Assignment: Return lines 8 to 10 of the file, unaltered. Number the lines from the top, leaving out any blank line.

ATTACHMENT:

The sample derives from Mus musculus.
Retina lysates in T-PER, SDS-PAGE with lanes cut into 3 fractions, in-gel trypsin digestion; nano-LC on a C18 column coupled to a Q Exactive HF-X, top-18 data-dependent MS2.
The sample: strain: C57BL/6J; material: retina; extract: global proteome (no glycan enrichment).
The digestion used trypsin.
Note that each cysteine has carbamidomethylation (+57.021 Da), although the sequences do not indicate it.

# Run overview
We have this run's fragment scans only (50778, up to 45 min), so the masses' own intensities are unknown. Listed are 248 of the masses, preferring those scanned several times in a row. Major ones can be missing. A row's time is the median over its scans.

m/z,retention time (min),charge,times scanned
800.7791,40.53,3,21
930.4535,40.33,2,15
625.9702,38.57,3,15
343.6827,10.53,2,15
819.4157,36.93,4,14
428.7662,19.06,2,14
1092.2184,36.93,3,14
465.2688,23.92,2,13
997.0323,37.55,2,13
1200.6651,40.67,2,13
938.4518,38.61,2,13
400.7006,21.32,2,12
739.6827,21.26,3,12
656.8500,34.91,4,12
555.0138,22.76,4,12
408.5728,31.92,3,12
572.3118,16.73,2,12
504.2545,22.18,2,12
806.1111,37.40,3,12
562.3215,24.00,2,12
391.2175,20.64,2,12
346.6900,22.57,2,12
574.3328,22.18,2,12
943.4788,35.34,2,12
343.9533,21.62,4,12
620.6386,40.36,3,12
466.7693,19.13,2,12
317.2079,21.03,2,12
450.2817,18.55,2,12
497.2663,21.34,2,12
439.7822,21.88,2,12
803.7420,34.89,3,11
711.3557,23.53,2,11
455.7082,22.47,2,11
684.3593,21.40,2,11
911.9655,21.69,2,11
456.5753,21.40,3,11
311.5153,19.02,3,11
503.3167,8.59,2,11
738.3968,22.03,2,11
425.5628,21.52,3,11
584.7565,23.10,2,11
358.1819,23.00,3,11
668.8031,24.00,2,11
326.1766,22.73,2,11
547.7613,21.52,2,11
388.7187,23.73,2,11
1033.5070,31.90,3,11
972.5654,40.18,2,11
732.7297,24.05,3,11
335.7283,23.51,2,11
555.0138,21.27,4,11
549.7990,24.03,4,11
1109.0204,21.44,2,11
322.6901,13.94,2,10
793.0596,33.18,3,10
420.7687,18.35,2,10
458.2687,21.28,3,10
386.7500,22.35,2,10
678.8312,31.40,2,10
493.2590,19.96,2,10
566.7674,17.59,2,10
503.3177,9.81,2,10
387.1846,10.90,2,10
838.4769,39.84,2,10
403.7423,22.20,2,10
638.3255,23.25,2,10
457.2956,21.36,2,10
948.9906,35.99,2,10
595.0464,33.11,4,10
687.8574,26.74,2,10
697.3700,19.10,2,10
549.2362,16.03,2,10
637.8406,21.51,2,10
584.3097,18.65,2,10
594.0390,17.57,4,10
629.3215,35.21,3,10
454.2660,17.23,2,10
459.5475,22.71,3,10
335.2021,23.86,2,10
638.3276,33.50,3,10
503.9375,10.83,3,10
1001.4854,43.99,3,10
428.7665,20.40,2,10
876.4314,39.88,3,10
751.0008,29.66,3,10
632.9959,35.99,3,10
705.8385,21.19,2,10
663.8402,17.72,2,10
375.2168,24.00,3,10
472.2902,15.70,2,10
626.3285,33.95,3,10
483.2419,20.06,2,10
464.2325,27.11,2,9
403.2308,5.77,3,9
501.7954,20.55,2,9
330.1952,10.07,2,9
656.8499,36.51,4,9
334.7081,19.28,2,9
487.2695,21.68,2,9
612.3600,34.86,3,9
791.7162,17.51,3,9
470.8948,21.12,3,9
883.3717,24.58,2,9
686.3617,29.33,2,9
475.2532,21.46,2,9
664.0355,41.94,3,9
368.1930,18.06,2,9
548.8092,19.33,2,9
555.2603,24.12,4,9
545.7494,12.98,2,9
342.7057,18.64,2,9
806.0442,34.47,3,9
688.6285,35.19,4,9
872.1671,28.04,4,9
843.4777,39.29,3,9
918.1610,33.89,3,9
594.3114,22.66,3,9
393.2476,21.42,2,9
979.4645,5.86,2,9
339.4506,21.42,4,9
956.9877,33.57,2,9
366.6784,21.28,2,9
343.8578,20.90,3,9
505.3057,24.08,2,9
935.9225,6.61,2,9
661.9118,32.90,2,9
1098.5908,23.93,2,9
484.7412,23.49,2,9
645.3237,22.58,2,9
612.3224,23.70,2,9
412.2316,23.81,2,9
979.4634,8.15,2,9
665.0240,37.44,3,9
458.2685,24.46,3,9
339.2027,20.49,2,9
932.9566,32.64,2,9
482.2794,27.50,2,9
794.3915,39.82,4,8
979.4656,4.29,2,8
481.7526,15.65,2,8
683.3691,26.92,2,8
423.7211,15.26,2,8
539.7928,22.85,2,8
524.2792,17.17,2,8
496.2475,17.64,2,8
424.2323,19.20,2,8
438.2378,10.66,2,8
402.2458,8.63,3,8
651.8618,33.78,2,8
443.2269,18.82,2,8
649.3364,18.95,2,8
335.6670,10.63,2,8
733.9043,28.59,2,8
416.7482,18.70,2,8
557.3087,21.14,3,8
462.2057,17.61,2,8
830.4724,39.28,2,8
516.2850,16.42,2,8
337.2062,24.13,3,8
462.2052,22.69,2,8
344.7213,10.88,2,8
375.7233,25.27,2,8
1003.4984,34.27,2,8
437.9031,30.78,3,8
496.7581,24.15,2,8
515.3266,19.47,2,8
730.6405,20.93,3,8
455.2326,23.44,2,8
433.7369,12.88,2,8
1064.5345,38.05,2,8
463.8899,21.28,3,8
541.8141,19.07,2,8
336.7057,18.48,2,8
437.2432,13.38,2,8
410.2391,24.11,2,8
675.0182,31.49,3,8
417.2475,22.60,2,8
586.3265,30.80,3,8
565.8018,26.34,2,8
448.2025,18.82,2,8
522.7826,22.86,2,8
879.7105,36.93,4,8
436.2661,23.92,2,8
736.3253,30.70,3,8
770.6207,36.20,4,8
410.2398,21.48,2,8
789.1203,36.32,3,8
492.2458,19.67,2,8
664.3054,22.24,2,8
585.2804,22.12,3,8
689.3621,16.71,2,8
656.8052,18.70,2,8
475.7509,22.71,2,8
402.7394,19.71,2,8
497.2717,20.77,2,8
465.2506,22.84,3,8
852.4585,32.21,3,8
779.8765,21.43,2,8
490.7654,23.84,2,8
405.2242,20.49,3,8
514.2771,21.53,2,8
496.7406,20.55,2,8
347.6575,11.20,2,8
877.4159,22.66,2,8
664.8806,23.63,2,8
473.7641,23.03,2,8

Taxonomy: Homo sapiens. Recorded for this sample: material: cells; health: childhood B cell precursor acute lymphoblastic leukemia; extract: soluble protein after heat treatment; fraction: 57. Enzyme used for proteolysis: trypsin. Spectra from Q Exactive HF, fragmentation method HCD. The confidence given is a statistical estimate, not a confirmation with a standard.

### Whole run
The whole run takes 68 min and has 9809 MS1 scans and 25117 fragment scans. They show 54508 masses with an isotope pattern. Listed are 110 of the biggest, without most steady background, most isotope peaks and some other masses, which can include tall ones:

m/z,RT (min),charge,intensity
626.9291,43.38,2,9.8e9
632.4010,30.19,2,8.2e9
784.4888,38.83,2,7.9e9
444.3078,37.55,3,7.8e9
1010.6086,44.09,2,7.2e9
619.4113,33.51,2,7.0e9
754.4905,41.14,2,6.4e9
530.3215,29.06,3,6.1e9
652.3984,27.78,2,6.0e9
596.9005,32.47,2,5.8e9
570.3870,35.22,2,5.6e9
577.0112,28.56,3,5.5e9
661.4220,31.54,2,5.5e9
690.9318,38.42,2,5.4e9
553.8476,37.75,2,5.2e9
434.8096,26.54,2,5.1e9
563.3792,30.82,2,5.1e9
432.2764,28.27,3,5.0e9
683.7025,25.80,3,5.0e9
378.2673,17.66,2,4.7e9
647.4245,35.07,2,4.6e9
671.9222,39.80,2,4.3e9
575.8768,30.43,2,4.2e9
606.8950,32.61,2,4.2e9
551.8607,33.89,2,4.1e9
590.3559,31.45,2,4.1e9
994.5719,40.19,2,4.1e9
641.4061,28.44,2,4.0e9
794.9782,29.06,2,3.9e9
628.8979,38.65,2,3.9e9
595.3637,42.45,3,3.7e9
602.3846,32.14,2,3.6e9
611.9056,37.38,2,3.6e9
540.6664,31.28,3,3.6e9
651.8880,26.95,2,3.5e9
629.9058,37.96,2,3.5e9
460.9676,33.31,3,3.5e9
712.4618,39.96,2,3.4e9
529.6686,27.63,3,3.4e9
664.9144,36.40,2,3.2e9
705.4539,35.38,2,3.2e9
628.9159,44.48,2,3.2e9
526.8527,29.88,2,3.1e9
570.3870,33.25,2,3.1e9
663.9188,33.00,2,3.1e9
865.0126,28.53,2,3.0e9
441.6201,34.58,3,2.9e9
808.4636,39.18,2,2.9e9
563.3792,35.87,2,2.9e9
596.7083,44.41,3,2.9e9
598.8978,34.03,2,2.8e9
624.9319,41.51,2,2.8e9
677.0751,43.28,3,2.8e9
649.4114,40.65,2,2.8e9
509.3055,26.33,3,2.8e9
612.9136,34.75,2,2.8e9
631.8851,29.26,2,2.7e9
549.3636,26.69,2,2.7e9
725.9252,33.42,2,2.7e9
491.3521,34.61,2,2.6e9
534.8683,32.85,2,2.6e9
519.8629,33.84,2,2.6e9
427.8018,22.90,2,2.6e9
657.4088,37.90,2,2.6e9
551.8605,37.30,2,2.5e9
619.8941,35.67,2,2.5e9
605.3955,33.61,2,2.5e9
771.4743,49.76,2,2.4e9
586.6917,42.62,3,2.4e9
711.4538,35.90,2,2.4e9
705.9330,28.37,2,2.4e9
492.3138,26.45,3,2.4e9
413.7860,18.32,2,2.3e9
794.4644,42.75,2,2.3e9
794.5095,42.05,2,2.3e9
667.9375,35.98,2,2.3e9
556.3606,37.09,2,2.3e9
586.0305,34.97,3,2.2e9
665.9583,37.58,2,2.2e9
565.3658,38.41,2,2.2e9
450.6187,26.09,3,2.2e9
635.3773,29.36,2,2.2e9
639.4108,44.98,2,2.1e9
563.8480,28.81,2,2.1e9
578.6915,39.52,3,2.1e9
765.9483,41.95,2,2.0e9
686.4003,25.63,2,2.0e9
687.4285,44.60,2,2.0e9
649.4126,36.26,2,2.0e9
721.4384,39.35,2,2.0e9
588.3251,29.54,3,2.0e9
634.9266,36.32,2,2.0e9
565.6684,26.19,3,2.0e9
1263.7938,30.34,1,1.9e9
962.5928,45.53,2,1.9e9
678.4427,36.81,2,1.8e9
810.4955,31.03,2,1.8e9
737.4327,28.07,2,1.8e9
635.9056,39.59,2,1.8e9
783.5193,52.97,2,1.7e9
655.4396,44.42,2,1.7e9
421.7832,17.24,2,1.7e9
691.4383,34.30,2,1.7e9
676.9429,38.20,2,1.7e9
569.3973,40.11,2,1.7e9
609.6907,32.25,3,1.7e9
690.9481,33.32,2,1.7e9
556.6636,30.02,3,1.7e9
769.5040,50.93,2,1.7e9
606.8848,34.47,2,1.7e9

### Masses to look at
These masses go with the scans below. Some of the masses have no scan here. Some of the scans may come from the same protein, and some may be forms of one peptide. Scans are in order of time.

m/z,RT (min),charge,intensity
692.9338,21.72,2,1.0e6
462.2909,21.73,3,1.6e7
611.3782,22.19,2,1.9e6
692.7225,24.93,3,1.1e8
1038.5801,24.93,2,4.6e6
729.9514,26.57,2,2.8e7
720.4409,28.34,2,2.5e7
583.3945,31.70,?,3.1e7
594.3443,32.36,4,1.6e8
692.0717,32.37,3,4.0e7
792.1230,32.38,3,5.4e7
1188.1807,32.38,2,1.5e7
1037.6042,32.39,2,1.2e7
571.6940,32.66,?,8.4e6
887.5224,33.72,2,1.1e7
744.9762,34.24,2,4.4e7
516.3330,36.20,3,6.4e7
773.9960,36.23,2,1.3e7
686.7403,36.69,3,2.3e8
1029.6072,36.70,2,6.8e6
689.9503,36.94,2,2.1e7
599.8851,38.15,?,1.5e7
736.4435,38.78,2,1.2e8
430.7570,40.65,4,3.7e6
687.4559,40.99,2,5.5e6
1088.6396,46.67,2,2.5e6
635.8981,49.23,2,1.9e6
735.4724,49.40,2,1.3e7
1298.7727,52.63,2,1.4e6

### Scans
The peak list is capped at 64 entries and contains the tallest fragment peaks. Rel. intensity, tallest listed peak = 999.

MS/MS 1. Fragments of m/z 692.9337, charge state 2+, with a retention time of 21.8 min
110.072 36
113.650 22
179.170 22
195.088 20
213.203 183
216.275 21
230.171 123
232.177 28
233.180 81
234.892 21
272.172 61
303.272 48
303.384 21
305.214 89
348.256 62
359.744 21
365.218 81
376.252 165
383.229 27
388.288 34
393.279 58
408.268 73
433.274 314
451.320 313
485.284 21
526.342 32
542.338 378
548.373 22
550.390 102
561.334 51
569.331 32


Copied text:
m/z,retention time (min),charge,times scanned
800.7791,40.53,3,21
930.4535,40.33,2,15